Masculinity and Macbeth

Masculinity is a sensitive subject often defended in bar fights or made fun of in juvenile jokes. A man will go to great lengths to preserve his masculinity and to prove he truly is a man. It may seem strange and even silly to most women for a man to parade about, chest thrust out, head held high and swaggering like their hip joints are stuck, but men find pride in this primal display of manliness. This may seem like some bizarre mating ritual (and actually it probably is) for the outside observer, but by strutting around like a baboon in heat, men are showing their masculinity and showing women that yes, they are real men. But what makes a real man? Is it size, a deep voice, facial hair, athletic ability, and natural skill with all mechanics? Or is it bravery, cruelty, loyalty, and lack of sensitivity as in the play Macbeth? In Macbeth we see time and time again that to be brave, cold-blooded, and stone faced is to be a true man. From the beginning we see signs that manhood is measured in slain enemies.

Macbeth is hailed as a great warrior and leader after killing hundreds of men on the battlefield. The bravery of Macbeth is the subject of discussion among Malcom, Duncan, and the Captain in the second scene of act one. When Macbeth unseams a man from the nave to the chops he is praised and his manhood is admired. Macbeth is truly a man on the battlefield.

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But once he returns to the castle, he is stripped of his manhood by his wife, Lady Macbeth. She seems to be more masculine than he because, while she puts on a ladylike front, she is deep down a very wicked woman. Cold-bloodedness is the second of our criteria. Once Macbeth returns from the front, glowing with good news and testosterone, Lady Macbeth implants in his mind a plan so evil Macbeth is plagued with hallucinations and nightmares for the rest of his life. Lady Macbeth commissions her husband to carry out this plan by insulting his manhood, saying he is less of a man for not killing Duncan and will be more of a man for doing it. This insult is quite the low blow for Macbeth and he consents to killing his King and continues to murder anyone who gets in his path.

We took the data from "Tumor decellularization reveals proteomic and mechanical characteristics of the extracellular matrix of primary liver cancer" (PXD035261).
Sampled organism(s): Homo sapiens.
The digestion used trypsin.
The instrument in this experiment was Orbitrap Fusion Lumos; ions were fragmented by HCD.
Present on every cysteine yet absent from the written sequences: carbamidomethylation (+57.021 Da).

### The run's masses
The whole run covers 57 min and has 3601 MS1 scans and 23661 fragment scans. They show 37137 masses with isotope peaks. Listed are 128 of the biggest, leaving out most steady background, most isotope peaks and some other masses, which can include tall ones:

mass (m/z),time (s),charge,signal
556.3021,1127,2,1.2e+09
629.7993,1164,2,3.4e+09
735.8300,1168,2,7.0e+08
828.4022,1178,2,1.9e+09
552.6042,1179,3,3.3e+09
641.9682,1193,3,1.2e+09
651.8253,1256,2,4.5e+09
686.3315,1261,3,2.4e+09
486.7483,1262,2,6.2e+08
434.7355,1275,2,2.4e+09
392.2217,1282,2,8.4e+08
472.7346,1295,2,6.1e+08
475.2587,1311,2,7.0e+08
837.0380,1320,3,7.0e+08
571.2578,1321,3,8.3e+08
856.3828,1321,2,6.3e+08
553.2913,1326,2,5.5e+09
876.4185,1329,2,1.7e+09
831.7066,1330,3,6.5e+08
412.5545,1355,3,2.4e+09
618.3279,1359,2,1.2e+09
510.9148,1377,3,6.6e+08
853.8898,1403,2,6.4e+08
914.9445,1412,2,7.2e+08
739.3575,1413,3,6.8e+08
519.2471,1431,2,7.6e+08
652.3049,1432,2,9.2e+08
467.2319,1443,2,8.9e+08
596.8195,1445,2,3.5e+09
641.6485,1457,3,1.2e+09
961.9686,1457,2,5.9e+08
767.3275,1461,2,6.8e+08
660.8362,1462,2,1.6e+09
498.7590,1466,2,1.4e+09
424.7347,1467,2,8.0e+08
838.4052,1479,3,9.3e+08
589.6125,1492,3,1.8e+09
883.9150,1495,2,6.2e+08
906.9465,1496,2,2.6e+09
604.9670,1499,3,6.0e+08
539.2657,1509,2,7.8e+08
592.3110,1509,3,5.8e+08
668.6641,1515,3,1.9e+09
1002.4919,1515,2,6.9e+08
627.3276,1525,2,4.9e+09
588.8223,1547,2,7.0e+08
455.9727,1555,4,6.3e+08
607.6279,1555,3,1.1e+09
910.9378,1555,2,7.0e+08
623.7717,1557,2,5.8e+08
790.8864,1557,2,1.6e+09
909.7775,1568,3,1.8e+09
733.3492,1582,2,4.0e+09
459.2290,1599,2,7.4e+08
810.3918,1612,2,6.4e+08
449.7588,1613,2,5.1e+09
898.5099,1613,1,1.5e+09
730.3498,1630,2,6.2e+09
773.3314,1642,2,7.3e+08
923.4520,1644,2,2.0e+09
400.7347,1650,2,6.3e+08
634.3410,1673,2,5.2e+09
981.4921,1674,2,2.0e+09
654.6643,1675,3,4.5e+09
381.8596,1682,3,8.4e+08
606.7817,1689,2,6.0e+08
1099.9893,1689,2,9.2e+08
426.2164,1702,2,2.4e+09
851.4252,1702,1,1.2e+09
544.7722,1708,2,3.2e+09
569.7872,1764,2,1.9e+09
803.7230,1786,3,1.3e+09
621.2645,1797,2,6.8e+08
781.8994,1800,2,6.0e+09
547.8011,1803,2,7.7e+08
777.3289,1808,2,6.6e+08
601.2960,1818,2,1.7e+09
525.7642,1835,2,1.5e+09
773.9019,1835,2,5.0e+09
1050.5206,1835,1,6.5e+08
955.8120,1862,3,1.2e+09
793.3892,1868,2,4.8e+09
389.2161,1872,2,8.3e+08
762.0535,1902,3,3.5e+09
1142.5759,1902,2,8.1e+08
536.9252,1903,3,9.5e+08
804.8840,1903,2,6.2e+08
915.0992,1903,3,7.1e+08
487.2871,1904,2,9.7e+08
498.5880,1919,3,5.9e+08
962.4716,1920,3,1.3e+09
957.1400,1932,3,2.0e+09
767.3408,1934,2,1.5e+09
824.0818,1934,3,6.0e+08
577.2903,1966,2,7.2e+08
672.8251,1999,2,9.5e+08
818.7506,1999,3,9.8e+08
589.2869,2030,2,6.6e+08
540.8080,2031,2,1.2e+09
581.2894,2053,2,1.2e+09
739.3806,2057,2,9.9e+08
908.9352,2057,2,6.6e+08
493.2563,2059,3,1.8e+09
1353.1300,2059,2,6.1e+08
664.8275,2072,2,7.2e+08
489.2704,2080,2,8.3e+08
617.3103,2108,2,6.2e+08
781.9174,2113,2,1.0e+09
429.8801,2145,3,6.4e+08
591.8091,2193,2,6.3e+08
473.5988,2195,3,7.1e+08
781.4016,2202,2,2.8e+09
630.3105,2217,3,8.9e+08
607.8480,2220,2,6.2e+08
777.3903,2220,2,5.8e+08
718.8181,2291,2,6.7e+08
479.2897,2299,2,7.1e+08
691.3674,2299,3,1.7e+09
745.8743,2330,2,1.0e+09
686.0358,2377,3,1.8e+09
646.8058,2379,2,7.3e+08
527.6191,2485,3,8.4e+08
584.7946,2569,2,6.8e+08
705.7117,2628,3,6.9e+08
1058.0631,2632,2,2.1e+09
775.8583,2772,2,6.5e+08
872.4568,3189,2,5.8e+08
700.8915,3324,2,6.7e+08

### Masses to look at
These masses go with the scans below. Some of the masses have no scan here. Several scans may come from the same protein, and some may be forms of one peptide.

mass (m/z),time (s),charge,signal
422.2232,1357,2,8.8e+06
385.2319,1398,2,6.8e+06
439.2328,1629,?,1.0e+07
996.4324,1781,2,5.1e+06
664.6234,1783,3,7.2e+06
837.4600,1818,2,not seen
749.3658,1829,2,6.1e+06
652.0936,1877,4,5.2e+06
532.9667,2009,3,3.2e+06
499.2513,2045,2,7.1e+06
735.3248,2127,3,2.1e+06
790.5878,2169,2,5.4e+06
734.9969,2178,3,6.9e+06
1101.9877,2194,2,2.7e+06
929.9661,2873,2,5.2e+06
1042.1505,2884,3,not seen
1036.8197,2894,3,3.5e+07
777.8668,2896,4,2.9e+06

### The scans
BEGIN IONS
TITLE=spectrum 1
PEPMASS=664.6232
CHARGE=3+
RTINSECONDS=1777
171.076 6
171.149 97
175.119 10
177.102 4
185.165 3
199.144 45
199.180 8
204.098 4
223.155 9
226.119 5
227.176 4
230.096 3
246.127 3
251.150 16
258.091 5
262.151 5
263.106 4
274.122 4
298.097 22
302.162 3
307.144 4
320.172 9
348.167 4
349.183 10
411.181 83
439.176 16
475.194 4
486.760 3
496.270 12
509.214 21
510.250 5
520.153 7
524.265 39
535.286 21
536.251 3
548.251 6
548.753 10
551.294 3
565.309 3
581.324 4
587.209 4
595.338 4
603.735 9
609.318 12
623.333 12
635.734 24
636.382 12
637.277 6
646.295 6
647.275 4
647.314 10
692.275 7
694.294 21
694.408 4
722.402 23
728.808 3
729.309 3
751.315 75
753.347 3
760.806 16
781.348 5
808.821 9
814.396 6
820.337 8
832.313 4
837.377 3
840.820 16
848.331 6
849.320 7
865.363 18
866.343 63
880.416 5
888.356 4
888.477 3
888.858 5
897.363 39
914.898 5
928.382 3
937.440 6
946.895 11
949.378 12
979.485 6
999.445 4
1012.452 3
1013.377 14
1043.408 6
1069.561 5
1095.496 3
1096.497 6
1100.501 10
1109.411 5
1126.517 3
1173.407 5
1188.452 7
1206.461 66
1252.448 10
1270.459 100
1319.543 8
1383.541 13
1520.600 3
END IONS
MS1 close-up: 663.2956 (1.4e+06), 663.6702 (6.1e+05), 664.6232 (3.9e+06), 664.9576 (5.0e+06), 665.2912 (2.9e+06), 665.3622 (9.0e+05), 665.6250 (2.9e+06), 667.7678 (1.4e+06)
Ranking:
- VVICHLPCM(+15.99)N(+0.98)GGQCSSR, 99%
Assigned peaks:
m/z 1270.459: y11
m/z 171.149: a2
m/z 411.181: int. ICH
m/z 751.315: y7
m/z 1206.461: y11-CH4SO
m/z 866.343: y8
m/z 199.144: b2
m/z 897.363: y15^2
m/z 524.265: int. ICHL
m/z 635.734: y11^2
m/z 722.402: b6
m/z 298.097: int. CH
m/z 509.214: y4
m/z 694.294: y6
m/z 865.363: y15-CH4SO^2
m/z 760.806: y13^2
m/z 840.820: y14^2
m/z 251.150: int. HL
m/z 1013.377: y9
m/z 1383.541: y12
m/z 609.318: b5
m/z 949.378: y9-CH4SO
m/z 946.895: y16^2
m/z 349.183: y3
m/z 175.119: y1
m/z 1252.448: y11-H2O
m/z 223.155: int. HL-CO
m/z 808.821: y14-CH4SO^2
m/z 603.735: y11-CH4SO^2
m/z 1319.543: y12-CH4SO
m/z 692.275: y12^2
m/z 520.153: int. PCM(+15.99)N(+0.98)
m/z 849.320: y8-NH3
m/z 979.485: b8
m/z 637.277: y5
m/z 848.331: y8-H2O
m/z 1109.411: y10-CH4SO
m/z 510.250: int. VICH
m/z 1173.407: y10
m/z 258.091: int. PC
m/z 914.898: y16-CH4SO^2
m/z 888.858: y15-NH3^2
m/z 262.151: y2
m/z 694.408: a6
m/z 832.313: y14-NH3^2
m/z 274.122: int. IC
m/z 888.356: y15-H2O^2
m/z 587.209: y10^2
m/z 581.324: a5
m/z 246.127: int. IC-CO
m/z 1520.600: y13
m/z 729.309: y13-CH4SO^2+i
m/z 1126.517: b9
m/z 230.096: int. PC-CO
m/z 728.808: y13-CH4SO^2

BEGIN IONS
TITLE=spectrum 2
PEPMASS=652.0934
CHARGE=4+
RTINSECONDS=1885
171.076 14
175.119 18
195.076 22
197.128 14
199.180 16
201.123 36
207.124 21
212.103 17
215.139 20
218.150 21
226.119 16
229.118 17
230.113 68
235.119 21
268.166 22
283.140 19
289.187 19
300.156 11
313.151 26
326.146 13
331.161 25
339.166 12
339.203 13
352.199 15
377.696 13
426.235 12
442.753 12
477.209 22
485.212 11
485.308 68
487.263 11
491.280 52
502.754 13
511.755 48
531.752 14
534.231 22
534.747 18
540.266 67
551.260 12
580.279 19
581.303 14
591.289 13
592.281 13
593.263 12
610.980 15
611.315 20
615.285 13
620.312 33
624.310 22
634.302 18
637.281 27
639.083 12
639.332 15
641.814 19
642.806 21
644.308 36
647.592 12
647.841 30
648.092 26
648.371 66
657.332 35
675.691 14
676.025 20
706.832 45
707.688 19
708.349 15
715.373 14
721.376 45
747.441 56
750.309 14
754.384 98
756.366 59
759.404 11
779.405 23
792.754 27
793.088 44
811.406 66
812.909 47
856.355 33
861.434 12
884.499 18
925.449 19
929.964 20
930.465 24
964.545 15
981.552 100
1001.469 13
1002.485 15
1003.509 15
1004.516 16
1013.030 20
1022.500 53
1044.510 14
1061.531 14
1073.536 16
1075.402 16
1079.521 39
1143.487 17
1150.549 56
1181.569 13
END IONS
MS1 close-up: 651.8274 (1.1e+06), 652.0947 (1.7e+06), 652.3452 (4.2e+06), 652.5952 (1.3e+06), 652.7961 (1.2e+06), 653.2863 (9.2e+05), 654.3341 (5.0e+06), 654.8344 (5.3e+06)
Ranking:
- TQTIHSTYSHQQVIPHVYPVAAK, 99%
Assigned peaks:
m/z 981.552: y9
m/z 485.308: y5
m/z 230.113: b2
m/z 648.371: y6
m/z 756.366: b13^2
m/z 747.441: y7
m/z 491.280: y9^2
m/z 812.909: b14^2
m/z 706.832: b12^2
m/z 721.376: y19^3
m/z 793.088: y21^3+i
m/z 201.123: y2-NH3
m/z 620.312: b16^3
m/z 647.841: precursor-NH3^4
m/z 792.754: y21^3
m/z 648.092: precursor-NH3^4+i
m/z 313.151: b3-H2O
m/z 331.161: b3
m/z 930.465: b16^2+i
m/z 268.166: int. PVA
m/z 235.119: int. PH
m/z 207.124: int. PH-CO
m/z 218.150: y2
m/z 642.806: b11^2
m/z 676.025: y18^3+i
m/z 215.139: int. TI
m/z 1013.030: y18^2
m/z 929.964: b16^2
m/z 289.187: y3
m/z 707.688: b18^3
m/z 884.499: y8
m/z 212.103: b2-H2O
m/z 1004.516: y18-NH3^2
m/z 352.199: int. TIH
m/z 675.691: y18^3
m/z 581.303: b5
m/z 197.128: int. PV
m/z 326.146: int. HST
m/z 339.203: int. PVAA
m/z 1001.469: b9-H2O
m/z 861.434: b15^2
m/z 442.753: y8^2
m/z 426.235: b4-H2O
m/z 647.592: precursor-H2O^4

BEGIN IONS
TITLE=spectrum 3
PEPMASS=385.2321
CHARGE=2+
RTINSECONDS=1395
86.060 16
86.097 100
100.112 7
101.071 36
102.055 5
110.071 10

Powerful stuff this masculinity. As the murders progress, we see Macbeth react to each one with more and more indifference, or so it seems. With the murder of Banquo, Macbeth has visions and nightmares, but by the time the killing of Macduffs kin is ordered, Macbeth has become a cold, unfeeling person. He shows few signs of regret when confronted about these killings.

Macbeth keeps a stiff upper lip when his entire world seems to be falling apart and remains a man to the end by facing Macduff and fighting him to the death. But Macbeth doesnt die with the same respect he has while he is alive. Macbeths name is cursed instead of praised throughout Scotland and he goes down in history not as a great leader and King, but as a cruel tyrant. Macbeth, unfortunately is lacking a fourth trait very important to masculinity but not always so obvious: loyalty. It is the lack of loyalty that makes Macbeth despised in death and loyalty that immortalizes Siwards son as a man. This loyalty is the tie that binds and without it no one can truly be a man.

Macbeth tries his whole life to show that he is a man. He fights bravely on the battlefield, he commits dastardly deeds against his kinsmen and leaders, and he does so without shedding a tear. However, Macbeth dies hated by many and loved by few. This leads one to ask yet again, What makes a real man? If a guy cant earn his man badges by disemboweling a few people, how will he ever succeed? Women might argue that a real man needs to be sensitive yet strong, open yet mysterious, athletic yet artistic, and clever yet simple. But it seems that women got into trouble with the whole Womens Lib thing and should maybe sort that mess out before they start telling others what to do.

So as the search for true manhood continues, we must bear with these strutting males and just be thankful they arent unseaming anyone to prove themselves to us.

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Masculinity and Macbeth. (2019, Mar 25). Retrieved from